Tabin Wildlife Reserve: The successful capture of a female Sumatran rhino named Iman from a remote part of Danum Valley, and her transfer to Tabin Wildlife Reserve on 21 March, has revealed once and for all that her species is on the very edge of extinction in Malaysia. Excitement mounted amongst the people involved in the operation when indications of pregnancy were observed after her capture. The signs included feisty behavior, a torn ear, probably a result of a past tussle with a male, a mass with blood vessels inside the uterus, and minor bleeding from the private parts. A detailed ultrasound examination under anesthesia of Iman by specialists from the Leibniz Institute for Zoo and Wildlife Research Berlin (IZW) with local counterparts revealed today (3 April), however, that what had been suspected to be a fetus is in fact a collection of tumors in the uterus.
“With the serious blow to the Global Sumatran Rhino Breeding program with the death of Suci in Cincinnati Zoo, this new revelation of Iman’s very poor reproductive capability due to her uterine tumors is very sad news to all of us,“ said Datuk Seri Panglima Masidi Manjun, Minister of Tourism, Culture and Environment.
“But we shall not give up! As we are working with one of the world’s best large mammal reproductive specialist from Germany (IZW), with their assistance and technological know-how, we will make the best out of this worst case scenario,” added Masidi.
Meanwhile Tun Musa Hitam, Chairman of Yayasan Sime Darby, the main funder of the Borneo Rhino Sanctuary Programme (BRS), was devastated to hear the news but remained hopeful, “Our hearts are saddened by the turn of events with Iman but all hopes are not lost yet. We now have to act quickly and boldly to ensure the survival of this critically endangered species.”
“It is very clear how we need to proceed. We have to embark on a biotechnology approach to save this species, with a focus on techniques such as in vitro fertilization,” said Datuk Dr Laurentius Ambu, Director of Sabah Wildlife Department, “And with the death of Suci in Cincinnati Zoo, where we were planning to send Tam to breed with her, we now have to focus all our efforts on Inam and hope she can successfully breed with Tam,” added Ambu.
“What we found out today was a dramatic emotional rollercoaster. We came here with hope that based on initial ultrasound images there was a probability that Iman was pregnant but when we did a more thorough examination we learnt that there is no fetus in her uterus but big big tumors, some as big as footballs. This means that she has not been sexually active for a long time probably without a male partner for maybe 5 to 10 years,” said IZW reproductive specialist Dr Thomas Hildebrand.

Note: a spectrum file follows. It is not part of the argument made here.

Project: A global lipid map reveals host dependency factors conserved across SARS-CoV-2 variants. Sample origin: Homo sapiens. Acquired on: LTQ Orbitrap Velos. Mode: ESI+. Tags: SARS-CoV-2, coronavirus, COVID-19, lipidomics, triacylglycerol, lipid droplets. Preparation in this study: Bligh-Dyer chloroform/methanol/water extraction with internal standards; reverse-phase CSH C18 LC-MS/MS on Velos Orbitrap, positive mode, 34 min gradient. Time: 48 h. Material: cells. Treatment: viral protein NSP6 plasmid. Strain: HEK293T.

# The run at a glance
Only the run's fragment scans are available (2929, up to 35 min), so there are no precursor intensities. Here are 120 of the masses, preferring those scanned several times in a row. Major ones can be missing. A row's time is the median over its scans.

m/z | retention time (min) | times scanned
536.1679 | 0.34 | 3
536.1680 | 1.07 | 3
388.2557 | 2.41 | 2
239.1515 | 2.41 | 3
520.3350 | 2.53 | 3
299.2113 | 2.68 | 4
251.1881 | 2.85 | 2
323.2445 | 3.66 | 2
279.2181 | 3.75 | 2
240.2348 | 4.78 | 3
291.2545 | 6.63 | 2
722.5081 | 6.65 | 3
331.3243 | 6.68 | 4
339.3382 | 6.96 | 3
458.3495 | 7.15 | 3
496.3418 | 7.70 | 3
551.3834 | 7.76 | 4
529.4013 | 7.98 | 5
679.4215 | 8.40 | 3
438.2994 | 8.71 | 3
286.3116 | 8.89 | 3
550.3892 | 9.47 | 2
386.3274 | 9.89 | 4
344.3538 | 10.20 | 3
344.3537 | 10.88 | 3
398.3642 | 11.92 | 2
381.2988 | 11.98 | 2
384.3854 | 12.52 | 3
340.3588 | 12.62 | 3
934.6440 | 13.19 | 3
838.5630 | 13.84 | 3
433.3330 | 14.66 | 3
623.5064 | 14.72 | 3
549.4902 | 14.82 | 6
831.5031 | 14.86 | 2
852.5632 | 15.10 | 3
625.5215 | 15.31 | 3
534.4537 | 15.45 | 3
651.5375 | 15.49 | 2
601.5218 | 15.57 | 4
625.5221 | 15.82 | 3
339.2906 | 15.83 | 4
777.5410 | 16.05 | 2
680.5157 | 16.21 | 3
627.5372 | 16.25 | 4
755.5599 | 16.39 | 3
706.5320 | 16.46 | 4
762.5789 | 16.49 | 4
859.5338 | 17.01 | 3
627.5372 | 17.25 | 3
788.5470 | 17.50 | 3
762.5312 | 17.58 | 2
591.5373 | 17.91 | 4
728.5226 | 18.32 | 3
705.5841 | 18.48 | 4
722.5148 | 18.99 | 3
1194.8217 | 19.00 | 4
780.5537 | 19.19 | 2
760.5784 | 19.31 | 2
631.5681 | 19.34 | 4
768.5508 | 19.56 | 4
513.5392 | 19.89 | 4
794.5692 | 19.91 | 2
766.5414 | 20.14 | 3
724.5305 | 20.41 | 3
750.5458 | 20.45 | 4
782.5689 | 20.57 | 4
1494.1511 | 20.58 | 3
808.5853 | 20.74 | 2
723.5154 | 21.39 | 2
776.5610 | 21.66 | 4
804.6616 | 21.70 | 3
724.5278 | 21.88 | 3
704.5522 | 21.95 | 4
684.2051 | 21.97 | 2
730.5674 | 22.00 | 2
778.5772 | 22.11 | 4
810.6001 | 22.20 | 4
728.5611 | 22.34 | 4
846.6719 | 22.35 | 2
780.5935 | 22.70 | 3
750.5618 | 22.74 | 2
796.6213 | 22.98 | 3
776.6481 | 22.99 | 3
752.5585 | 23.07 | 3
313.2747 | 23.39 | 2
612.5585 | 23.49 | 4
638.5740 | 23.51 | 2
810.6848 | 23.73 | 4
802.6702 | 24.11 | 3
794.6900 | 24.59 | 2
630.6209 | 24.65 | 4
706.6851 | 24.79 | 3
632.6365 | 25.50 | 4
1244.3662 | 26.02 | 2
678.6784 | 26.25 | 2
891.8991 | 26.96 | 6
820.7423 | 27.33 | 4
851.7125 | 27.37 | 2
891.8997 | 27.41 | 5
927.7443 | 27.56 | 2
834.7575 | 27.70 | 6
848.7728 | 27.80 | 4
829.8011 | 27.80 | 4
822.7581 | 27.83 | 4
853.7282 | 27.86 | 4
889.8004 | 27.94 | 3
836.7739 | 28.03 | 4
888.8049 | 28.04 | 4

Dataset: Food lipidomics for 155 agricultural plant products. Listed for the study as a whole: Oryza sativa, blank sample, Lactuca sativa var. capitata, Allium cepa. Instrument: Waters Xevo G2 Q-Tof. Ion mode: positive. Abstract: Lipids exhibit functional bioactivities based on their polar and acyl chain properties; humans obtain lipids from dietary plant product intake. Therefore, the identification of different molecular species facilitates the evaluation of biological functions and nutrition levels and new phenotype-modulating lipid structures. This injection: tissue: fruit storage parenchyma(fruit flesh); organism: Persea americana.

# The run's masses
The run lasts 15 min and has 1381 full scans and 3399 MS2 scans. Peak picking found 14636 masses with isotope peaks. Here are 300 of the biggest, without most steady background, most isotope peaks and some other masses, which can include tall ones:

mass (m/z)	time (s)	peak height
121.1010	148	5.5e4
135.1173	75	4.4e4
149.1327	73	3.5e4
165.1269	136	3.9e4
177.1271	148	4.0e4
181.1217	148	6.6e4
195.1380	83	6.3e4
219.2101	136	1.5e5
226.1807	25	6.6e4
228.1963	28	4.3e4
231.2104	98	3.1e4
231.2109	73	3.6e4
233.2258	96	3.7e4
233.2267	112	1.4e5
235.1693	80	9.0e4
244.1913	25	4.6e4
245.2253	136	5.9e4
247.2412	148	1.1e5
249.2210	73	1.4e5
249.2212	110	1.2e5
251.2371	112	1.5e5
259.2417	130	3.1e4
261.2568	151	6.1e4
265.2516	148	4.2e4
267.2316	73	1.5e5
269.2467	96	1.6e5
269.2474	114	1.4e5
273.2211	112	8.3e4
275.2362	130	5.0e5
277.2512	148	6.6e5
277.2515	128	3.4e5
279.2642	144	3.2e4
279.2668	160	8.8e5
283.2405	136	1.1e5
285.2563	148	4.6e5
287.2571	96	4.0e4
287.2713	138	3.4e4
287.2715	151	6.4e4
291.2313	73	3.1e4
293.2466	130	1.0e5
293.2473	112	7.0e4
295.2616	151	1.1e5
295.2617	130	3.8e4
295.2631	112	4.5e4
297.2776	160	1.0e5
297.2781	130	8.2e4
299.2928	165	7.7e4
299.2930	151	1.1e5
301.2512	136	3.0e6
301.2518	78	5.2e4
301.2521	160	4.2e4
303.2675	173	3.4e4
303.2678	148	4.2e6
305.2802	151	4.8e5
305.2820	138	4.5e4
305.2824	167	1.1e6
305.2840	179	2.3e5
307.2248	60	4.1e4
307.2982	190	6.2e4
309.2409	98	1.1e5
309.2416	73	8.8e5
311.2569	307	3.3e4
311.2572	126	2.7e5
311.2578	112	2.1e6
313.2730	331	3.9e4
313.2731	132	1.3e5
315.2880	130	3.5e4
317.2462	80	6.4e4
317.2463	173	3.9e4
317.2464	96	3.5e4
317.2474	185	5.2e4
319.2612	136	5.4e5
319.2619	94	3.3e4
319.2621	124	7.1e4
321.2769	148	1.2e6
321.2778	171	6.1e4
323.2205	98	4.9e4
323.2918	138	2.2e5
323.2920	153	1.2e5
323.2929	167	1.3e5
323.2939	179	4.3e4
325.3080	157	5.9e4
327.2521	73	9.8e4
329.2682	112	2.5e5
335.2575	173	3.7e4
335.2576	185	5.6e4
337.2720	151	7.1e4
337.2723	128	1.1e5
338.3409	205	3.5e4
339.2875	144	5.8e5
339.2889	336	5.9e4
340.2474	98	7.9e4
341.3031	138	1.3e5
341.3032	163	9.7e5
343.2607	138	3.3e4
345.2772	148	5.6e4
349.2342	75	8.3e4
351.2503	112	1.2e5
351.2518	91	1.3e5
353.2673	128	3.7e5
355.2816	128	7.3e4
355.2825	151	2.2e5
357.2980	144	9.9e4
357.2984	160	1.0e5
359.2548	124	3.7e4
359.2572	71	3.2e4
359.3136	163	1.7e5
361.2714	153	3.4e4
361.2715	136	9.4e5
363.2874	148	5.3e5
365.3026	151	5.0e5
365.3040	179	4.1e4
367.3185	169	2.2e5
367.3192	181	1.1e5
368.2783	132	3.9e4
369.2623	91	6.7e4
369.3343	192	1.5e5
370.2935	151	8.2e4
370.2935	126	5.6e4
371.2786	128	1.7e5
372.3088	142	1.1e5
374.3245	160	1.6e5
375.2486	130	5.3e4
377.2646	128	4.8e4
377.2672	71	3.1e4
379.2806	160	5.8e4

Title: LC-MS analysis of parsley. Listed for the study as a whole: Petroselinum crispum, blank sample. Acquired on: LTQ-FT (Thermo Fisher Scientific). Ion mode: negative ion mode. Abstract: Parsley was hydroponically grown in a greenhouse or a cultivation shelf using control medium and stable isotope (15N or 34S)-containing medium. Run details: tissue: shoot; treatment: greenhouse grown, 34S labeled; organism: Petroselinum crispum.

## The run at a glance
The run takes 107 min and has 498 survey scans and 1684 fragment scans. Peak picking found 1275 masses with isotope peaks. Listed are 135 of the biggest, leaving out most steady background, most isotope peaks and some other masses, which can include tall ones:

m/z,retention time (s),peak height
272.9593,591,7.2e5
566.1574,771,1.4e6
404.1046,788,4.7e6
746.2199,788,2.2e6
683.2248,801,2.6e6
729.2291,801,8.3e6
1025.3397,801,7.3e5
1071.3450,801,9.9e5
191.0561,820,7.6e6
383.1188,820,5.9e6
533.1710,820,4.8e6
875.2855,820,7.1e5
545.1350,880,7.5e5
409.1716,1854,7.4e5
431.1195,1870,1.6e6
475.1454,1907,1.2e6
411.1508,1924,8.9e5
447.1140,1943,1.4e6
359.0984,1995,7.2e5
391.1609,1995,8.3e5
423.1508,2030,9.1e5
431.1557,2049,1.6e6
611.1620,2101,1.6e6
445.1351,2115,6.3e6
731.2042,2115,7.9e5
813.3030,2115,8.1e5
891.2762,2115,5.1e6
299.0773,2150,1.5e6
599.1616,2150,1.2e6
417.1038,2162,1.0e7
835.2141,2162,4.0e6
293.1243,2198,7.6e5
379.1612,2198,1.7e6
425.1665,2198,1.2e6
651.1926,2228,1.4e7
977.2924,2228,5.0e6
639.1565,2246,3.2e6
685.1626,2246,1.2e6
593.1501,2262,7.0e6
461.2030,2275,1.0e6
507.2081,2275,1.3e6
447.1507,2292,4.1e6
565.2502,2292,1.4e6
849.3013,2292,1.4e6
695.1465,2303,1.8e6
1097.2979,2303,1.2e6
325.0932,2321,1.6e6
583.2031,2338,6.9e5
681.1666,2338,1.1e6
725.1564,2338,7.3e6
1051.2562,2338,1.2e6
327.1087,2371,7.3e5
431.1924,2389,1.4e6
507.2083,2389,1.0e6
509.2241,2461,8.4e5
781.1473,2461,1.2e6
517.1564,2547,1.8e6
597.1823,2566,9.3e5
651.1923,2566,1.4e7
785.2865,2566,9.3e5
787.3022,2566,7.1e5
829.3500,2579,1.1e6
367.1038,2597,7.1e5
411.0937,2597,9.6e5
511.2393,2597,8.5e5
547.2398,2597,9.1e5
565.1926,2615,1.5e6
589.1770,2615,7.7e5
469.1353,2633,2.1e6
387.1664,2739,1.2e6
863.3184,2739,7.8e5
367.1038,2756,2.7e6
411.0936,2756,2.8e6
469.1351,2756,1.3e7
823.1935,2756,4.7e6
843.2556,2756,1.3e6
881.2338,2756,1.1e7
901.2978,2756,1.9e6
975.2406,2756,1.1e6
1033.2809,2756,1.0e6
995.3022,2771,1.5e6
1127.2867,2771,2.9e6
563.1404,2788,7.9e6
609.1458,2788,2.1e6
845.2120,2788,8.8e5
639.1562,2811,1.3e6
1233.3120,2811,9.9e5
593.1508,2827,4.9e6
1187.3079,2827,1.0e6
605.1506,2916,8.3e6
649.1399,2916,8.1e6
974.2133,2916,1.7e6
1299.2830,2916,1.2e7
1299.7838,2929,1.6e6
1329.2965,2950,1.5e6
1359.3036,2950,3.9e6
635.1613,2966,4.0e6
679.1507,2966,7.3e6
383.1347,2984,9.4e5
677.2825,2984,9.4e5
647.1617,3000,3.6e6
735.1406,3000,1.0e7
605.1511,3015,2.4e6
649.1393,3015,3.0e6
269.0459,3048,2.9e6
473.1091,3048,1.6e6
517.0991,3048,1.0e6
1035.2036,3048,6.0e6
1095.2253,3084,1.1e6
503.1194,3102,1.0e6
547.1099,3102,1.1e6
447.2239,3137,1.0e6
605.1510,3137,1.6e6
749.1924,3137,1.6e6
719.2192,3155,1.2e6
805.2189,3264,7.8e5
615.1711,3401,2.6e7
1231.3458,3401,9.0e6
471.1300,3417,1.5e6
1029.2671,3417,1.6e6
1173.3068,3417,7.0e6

“I think the whole procedure that we did to confirm Iman’s reproductive status shows actually how competent the team of experts comprising of both Malaysian and German specialists. So if we do have a healthy breeding female we could easily have a successful breeding program. Thus we would like to advise Sabah to go with all the force it has to rescue the remaining rhinos in the wild as this is probably the only hope with them to breed through assisted breeding techniques,” added Tom.
“We have known since the 1990s that female Sumatran rhinos are very susceptible to growth of cysts and tumors in the reproductive tract, a syndrome associated with long periods without breeding,” said Dr Zainal Zahari Zainuddin, Borneo Rhino Alliance (BORA) veterinarian based in Tabin Wildlife Reserve, “If we want to save the species, we need to bring rhinos into managed conditions and try out advanced reproductive technologies.”
Datuk Dr Junaidi Payne, BORA executive director, stated that “Everyone concerned with preventing the extinction of this magnificent species really ought to work collaboratively to share knowledge, ideas, experience, gametes and rhinos. That includes Indonesia and Malaysia, and the various specialists, notably IZW”.
“This is grim news as this seems to confirm our thoughts that rhinos might not be breeding anymore in the wild,” said Dr Sen Nathan, Assistant Director at the Sabah Wildlife Department. “The reproductive tract pathology in Iman seems very similar to the lesions found not only in Puntung, the other female Sumatran rhino rescued in 2011, but also in the poached female rhino in Kalabakan in 2001. The poached female rhino was a very young healthy female but her whole reproductive tract was unviable and full of large tumors as well,” added Sen.
“By the looks of this we might be seeing the last generation of Sumatran rhinos in the wild. Once these few grow old and die… that’s it, there would be no more rhinos in Sabah,” sadly concluded Sen.